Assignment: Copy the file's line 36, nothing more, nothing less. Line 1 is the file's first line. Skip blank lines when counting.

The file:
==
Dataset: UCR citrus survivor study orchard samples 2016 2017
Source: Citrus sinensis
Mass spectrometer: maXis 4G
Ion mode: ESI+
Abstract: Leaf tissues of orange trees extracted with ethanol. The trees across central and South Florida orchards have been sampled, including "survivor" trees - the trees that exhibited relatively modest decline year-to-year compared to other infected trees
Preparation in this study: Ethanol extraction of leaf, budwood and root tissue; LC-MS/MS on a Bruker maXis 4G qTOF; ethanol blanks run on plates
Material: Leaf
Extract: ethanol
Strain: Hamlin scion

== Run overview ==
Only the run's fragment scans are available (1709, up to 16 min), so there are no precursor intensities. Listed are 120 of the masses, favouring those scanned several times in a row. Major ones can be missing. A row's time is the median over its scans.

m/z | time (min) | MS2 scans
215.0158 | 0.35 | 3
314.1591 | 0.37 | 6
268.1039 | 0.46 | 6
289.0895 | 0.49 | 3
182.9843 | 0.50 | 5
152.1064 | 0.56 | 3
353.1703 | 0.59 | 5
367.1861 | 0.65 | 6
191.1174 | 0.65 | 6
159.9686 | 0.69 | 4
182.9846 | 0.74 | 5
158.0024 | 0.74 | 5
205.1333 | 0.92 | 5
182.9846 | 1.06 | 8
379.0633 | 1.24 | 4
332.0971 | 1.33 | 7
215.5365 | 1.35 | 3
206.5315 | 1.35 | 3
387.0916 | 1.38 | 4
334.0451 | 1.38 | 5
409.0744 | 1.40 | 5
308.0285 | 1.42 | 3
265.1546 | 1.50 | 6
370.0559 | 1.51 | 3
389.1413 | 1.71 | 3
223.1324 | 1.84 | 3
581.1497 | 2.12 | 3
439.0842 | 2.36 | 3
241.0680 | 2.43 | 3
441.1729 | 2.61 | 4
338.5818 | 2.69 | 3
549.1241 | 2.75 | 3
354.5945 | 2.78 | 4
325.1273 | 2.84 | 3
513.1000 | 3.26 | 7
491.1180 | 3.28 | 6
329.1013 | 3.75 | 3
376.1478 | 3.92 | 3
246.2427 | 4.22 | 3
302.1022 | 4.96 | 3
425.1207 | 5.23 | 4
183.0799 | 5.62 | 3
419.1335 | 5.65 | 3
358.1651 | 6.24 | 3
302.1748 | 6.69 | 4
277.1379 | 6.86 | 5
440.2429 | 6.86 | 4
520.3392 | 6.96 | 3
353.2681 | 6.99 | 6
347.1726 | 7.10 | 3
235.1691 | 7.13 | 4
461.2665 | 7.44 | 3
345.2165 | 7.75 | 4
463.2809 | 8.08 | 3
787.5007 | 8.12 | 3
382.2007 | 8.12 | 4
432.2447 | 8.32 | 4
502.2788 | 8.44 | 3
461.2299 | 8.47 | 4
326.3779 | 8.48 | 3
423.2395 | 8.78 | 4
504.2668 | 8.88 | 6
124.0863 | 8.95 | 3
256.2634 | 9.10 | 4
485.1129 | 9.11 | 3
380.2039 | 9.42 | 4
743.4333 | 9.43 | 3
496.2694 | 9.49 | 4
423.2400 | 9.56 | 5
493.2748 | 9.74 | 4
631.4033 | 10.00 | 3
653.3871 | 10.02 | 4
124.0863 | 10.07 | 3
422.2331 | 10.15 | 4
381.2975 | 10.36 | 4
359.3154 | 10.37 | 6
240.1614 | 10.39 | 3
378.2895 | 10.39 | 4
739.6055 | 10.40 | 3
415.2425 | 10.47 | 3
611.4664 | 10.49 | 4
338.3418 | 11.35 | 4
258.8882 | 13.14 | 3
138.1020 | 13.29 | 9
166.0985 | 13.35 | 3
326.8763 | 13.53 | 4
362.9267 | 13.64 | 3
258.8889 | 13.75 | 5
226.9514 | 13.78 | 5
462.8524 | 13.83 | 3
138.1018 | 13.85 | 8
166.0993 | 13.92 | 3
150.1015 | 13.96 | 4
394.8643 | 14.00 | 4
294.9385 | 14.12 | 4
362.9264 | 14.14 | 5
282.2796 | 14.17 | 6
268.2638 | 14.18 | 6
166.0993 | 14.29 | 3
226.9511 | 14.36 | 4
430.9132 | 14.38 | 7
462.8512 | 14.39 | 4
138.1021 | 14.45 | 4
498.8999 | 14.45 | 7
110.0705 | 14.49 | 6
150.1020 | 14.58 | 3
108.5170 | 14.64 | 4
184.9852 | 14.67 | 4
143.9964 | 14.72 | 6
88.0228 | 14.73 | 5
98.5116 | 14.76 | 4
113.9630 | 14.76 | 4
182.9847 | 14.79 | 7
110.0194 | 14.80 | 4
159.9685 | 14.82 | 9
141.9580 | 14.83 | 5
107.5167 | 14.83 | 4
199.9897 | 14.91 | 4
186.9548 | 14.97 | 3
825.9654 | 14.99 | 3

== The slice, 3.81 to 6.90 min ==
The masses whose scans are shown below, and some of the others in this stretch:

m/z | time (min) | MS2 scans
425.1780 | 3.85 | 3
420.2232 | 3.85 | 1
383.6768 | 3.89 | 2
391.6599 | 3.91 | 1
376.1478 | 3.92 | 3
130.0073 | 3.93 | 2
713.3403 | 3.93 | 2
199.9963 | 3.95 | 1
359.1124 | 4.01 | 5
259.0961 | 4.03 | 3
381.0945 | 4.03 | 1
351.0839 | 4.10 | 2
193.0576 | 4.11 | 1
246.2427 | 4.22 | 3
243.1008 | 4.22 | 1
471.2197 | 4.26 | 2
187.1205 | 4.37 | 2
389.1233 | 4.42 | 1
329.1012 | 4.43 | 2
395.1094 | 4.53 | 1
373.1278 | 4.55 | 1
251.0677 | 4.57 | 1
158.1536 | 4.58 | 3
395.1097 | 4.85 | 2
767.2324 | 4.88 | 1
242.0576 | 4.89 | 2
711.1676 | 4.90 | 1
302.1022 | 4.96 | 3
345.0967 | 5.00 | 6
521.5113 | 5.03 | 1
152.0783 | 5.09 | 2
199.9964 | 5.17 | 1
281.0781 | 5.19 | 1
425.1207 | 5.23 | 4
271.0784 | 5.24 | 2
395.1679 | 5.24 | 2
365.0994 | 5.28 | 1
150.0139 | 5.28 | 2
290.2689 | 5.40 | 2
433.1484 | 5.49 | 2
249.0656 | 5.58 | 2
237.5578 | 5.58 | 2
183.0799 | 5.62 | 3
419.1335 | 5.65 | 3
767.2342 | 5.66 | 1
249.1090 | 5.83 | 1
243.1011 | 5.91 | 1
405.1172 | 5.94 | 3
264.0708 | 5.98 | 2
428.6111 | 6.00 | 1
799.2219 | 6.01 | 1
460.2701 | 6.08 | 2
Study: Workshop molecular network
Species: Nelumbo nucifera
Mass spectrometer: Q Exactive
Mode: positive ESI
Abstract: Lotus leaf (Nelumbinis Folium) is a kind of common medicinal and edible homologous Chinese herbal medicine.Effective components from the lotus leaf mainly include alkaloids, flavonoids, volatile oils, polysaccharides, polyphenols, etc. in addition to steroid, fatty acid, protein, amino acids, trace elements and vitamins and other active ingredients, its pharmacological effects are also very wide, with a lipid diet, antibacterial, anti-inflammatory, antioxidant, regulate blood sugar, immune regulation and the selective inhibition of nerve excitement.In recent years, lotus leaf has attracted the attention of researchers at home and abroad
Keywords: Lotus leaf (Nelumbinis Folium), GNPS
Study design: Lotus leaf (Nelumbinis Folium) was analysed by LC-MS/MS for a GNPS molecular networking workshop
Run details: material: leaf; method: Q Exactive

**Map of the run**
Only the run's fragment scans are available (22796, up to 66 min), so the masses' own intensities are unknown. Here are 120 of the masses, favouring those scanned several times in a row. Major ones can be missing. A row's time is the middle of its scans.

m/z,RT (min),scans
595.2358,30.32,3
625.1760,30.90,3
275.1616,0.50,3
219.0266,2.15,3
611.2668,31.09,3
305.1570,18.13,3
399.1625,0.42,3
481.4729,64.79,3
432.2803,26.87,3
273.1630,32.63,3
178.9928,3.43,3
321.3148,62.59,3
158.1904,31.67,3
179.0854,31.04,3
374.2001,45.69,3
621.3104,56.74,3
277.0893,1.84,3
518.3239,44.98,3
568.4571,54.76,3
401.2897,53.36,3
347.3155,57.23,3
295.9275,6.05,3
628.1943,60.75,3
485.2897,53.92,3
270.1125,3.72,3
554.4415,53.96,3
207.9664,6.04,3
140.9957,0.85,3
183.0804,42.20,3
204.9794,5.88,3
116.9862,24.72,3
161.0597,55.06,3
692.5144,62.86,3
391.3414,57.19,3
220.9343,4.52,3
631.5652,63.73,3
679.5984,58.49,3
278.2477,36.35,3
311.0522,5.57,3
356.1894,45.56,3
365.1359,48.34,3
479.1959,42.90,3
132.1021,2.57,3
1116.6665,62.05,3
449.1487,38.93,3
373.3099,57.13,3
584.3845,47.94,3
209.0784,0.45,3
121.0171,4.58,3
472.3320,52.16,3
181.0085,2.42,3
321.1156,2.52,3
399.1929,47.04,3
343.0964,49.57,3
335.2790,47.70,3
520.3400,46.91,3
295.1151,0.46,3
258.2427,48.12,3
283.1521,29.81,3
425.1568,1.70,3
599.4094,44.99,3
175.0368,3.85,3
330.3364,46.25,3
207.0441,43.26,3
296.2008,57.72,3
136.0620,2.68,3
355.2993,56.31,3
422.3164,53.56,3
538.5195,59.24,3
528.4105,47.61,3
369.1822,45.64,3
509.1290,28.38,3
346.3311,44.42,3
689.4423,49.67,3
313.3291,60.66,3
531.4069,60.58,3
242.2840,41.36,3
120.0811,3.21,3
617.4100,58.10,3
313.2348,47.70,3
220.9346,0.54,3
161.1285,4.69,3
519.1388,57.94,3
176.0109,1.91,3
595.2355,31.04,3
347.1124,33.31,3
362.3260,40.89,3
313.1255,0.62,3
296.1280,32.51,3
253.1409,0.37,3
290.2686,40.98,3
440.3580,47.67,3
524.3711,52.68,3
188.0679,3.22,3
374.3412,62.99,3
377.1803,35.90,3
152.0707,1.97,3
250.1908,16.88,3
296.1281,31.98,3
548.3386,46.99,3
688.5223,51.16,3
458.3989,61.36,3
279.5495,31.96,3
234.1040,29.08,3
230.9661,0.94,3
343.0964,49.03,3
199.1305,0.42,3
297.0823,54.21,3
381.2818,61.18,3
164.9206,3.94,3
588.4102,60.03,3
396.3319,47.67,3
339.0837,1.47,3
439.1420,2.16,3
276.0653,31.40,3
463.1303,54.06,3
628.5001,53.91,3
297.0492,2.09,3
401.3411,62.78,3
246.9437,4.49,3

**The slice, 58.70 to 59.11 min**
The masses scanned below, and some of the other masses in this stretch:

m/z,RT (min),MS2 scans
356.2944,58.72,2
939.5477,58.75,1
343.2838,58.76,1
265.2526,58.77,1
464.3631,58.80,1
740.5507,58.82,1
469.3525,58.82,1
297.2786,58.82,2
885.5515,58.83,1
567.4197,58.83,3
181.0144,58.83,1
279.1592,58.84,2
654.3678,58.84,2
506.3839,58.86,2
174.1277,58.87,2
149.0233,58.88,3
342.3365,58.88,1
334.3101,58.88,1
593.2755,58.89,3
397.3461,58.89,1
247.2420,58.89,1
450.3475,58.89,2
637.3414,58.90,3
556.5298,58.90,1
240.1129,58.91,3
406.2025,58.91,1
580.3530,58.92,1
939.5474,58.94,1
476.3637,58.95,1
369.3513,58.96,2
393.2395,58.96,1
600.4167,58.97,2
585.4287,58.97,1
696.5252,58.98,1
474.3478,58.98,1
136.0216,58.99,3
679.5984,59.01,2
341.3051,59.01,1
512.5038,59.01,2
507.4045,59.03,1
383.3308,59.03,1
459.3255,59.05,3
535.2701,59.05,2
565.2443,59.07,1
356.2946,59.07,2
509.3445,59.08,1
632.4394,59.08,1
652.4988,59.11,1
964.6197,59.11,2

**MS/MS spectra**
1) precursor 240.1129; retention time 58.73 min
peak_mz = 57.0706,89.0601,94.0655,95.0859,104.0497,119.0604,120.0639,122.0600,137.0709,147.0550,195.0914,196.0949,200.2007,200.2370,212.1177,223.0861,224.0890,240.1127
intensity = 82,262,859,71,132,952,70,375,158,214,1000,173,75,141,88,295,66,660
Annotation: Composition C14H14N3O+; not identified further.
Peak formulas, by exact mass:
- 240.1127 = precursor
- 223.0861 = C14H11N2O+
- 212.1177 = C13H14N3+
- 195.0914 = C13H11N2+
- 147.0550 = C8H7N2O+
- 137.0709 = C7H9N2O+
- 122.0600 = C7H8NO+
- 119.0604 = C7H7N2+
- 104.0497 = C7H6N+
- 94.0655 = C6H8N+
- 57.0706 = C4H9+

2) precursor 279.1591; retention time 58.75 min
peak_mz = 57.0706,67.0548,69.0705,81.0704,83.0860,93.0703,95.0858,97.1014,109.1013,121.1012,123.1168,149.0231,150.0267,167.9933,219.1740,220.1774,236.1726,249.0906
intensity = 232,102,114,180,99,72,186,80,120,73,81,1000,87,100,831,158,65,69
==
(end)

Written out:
370.0559 | 1.51 | 3